Those numbers have steadily grown from eight days ago, when the Road Home reported the downtown shelter was housing 408 men. Confronted with those numbers last week, the board of directors of the new resource centers’ owner, Shelter the Homeless, was faced with a question: Where will those other 100-plus men go once the 300-bed South Salt Lake center is full?

“I have faith that our collaboration will find a way to welcome desperately cold people into warmth,” Minkevitch said. “There are too many thoughtful people sharing this responsibility to not allow people in from the cold.”

Keeping the downtown shelter open — despite heavy political will to close it — was one option considered still on the table.

But Wednesday, Cox and Department of Workforce Services staff presented their plan to find between 50 and 60 units through a Salt Lake City-spearheaded initiative to find housing to free up beds at the centers.

“This will require landlords stepping up and being part of the solution,” Cox said, announcing the “call to action” to landlords to review their inventory and to find available units. A similar call to landlords was made in April, and they were able to house 134 people between April and August, he said.

“We have people now who have vouchers who would qualify to get into subsidized housing, but we haven’t been able to locate units for them right now,” Cox said. “We know they’re out there, we just need to coordinate and talk to people, and that’s really going to be the push by the city.”

The plan also includes using up to 50 motel vouchers, and filling up to 78 drug treatment beds provided through Odyssey House.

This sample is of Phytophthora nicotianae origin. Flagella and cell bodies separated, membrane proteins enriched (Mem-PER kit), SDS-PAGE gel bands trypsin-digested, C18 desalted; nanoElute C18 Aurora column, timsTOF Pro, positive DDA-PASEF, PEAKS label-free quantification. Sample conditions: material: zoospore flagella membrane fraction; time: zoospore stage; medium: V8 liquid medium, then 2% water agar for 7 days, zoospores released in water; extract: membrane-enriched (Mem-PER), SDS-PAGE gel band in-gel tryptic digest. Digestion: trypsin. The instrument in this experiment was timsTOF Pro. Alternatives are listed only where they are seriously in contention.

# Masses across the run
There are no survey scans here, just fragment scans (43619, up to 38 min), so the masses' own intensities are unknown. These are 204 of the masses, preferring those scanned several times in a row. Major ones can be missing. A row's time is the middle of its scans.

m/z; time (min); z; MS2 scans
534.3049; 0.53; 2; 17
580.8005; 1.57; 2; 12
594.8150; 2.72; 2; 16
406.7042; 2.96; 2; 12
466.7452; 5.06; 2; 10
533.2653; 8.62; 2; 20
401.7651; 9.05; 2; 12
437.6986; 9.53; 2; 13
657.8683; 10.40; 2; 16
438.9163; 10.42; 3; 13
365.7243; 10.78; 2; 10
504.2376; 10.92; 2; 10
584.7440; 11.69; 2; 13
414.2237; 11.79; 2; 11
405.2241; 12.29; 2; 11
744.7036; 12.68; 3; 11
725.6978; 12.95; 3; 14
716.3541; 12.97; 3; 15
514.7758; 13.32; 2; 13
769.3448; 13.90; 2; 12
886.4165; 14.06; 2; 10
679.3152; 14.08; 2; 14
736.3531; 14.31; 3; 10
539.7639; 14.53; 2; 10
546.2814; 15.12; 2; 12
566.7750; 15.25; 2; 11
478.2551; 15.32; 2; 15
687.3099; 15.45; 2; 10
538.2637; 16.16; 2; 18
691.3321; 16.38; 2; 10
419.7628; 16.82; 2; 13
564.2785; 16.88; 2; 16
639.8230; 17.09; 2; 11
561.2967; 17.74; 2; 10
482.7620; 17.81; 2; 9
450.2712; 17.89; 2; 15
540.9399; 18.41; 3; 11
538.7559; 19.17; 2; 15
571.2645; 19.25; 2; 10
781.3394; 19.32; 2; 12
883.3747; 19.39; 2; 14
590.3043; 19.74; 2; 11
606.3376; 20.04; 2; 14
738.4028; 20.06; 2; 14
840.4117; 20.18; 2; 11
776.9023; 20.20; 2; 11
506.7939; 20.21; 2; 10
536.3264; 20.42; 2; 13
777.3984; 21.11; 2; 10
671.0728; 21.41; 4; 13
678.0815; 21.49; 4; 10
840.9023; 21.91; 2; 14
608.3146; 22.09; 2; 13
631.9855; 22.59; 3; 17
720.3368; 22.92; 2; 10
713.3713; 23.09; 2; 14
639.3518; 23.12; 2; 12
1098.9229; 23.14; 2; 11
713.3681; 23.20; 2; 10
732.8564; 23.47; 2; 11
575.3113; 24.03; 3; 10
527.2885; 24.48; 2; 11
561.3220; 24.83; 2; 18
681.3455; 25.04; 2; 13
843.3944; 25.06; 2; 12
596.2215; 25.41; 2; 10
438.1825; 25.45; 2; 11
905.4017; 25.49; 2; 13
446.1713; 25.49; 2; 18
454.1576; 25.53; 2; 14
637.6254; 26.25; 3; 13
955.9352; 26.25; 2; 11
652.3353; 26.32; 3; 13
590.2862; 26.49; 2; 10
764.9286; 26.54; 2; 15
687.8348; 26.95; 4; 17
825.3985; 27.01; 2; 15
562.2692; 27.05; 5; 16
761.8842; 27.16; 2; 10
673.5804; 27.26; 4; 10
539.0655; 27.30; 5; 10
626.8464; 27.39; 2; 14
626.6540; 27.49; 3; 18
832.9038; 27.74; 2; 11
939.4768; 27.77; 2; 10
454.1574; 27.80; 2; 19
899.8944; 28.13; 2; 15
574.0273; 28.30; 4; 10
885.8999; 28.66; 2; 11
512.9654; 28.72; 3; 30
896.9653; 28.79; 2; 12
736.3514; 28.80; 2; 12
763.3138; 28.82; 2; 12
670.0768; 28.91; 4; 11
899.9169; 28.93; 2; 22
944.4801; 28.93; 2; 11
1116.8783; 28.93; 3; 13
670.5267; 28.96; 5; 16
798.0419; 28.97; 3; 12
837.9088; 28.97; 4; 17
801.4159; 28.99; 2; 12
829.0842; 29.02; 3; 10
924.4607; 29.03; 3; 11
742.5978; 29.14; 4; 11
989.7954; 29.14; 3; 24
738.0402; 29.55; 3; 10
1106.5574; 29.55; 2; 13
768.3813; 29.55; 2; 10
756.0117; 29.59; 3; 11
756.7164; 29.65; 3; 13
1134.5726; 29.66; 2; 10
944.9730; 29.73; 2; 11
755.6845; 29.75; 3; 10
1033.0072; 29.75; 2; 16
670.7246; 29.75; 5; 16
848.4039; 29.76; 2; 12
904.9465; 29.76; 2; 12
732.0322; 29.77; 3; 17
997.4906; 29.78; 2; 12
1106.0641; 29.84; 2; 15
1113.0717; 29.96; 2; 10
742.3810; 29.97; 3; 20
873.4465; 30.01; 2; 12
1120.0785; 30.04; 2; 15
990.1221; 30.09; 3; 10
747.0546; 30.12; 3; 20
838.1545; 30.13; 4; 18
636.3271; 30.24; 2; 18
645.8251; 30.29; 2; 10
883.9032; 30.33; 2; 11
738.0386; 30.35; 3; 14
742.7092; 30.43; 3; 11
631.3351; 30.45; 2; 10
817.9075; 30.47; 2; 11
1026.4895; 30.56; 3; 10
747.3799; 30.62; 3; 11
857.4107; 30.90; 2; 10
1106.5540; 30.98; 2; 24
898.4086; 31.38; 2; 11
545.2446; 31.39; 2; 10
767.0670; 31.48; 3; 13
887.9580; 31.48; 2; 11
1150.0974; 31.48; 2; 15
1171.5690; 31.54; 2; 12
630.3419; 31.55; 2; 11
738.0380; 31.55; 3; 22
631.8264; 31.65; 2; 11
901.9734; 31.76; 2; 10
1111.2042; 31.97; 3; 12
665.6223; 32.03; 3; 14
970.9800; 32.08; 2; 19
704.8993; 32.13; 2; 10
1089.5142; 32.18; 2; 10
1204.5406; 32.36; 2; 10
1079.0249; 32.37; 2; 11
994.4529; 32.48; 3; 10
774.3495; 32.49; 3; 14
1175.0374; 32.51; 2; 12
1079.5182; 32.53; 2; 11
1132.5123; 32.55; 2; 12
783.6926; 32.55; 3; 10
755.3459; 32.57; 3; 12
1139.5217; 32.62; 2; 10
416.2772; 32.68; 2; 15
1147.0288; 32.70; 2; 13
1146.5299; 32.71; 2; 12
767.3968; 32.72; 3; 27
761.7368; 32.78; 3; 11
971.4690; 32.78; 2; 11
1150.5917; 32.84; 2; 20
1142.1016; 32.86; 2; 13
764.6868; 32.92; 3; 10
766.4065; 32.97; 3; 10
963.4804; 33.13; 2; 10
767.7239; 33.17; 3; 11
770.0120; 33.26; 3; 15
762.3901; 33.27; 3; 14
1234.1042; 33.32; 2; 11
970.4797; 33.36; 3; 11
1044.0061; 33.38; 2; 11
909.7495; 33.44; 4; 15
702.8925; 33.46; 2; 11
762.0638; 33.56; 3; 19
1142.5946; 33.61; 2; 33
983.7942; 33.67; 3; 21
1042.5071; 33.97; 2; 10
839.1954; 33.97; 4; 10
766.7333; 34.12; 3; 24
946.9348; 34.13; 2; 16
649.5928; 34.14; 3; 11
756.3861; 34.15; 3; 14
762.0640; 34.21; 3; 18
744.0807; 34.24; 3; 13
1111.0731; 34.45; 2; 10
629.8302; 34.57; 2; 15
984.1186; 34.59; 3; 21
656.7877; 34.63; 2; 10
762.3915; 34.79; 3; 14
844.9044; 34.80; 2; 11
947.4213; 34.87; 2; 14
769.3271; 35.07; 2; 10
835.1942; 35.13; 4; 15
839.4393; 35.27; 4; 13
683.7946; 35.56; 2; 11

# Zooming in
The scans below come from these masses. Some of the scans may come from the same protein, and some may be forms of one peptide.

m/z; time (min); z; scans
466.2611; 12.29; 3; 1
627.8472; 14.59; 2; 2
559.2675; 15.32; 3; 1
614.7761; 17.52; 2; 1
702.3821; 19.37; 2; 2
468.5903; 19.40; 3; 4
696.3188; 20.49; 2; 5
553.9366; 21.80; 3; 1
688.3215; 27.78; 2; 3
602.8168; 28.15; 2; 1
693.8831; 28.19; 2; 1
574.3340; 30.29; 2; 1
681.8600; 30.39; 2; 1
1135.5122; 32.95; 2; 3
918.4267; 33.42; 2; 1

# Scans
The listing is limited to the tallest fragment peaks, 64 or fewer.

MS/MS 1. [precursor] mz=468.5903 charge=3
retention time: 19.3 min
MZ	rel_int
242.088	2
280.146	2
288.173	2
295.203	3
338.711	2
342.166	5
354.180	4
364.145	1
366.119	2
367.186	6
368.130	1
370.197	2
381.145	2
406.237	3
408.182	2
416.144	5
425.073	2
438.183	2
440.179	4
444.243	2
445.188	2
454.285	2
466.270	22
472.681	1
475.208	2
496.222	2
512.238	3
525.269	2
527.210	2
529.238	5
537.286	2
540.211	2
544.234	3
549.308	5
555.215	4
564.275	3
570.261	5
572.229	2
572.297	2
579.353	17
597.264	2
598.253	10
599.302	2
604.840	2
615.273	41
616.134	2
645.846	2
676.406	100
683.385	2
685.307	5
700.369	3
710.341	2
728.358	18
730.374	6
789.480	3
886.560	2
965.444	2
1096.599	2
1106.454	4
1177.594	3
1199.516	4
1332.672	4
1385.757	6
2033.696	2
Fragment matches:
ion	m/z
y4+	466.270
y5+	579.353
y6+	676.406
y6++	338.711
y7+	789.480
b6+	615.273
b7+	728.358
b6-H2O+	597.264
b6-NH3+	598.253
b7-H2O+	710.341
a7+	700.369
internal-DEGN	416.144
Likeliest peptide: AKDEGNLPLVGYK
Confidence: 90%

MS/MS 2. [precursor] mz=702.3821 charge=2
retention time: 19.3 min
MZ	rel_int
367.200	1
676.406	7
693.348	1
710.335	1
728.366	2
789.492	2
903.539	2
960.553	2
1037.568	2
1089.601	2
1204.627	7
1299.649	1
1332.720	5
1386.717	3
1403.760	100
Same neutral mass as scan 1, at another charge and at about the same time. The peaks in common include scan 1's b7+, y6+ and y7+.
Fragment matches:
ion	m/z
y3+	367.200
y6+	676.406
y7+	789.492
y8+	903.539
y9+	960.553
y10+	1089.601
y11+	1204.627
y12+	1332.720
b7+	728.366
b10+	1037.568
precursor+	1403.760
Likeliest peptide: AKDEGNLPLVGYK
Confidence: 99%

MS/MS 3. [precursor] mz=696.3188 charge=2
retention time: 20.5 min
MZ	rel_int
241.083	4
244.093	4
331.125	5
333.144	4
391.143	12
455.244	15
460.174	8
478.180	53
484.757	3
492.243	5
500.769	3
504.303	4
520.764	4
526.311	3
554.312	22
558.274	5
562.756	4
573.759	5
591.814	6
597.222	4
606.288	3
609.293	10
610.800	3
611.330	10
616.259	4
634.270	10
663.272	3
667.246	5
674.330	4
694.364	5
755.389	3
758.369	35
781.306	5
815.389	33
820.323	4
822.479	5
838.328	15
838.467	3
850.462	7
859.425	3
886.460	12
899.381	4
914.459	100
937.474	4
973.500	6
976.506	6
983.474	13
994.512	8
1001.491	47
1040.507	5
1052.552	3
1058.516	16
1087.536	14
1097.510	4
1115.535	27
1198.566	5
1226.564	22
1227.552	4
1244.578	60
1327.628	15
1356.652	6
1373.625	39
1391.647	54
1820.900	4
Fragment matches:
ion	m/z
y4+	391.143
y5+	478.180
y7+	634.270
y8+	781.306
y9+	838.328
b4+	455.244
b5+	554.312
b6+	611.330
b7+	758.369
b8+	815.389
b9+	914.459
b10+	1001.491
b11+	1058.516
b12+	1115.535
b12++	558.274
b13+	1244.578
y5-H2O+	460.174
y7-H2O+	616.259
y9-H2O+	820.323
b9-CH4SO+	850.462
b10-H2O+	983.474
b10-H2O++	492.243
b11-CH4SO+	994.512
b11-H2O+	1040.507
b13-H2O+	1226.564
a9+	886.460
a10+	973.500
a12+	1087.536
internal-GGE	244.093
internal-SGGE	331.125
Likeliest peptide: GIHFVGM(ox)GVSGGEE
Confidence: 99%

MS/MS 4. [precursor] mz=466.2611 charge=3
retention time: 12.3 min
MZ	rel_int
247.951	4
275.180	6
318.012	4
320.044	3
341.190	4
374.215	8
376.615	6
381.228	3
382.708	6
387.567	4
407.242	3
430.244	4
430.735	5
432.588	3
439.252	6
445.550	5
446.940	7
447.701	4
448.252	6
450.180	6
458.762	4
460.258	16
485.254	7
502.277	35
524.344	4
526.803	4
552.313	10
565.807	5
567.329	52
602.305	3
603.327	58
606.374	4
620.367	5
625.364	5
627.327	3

Meanwhile, leaders are also considering using Catholic Community Services’ Weigand Center, located next to St. Vincents, as additional overnight overflow — not to provide beds, but to be more of an overnight waiting area — if needs be. But that would require a conditional use permit approved by Salt Lake City leaders.

Biskupski didn’t attend Wednesday’s meeting because she was traveling back from Washington D.C., but Litvack said homeless clients have housing vouchers “in hand” and have been paired with case managers, but the city still needs to find housing units.

“So we need landlords to come and be a part of this thing,” he said. “They’ve answered the call before.”

Litvack said city, county and state leaders have learned over the past several years that “crisis” has driven solutions.

“At a time where there is a sense of urgency, at a time that there is a sense of crisis, we can use that to move into the right direction,” he said.

Wilson said there is enormous will among political and homeless leaders intent on keeping everyone out of the cold, noting there is a daily phone call held between people who are “on top of this issue, assessing the challenge of the community.”

“There is an army behind the effort,” she said. “We want to make it clear that we are committed to this, that we have solutions, that we are driving toward those solutions.”

Pamela Atkinson, a prominent local advocate for the homeless, said even though weather has been “atrocious,” it’s drawing more people to Utah’s new homeless system, and she sees that as something positive.

“The resource centers are working,” she said. “I think the positive caring and the professionalism of the staff and the case management that’s going on is going to bring even more quantifiable outcomes.”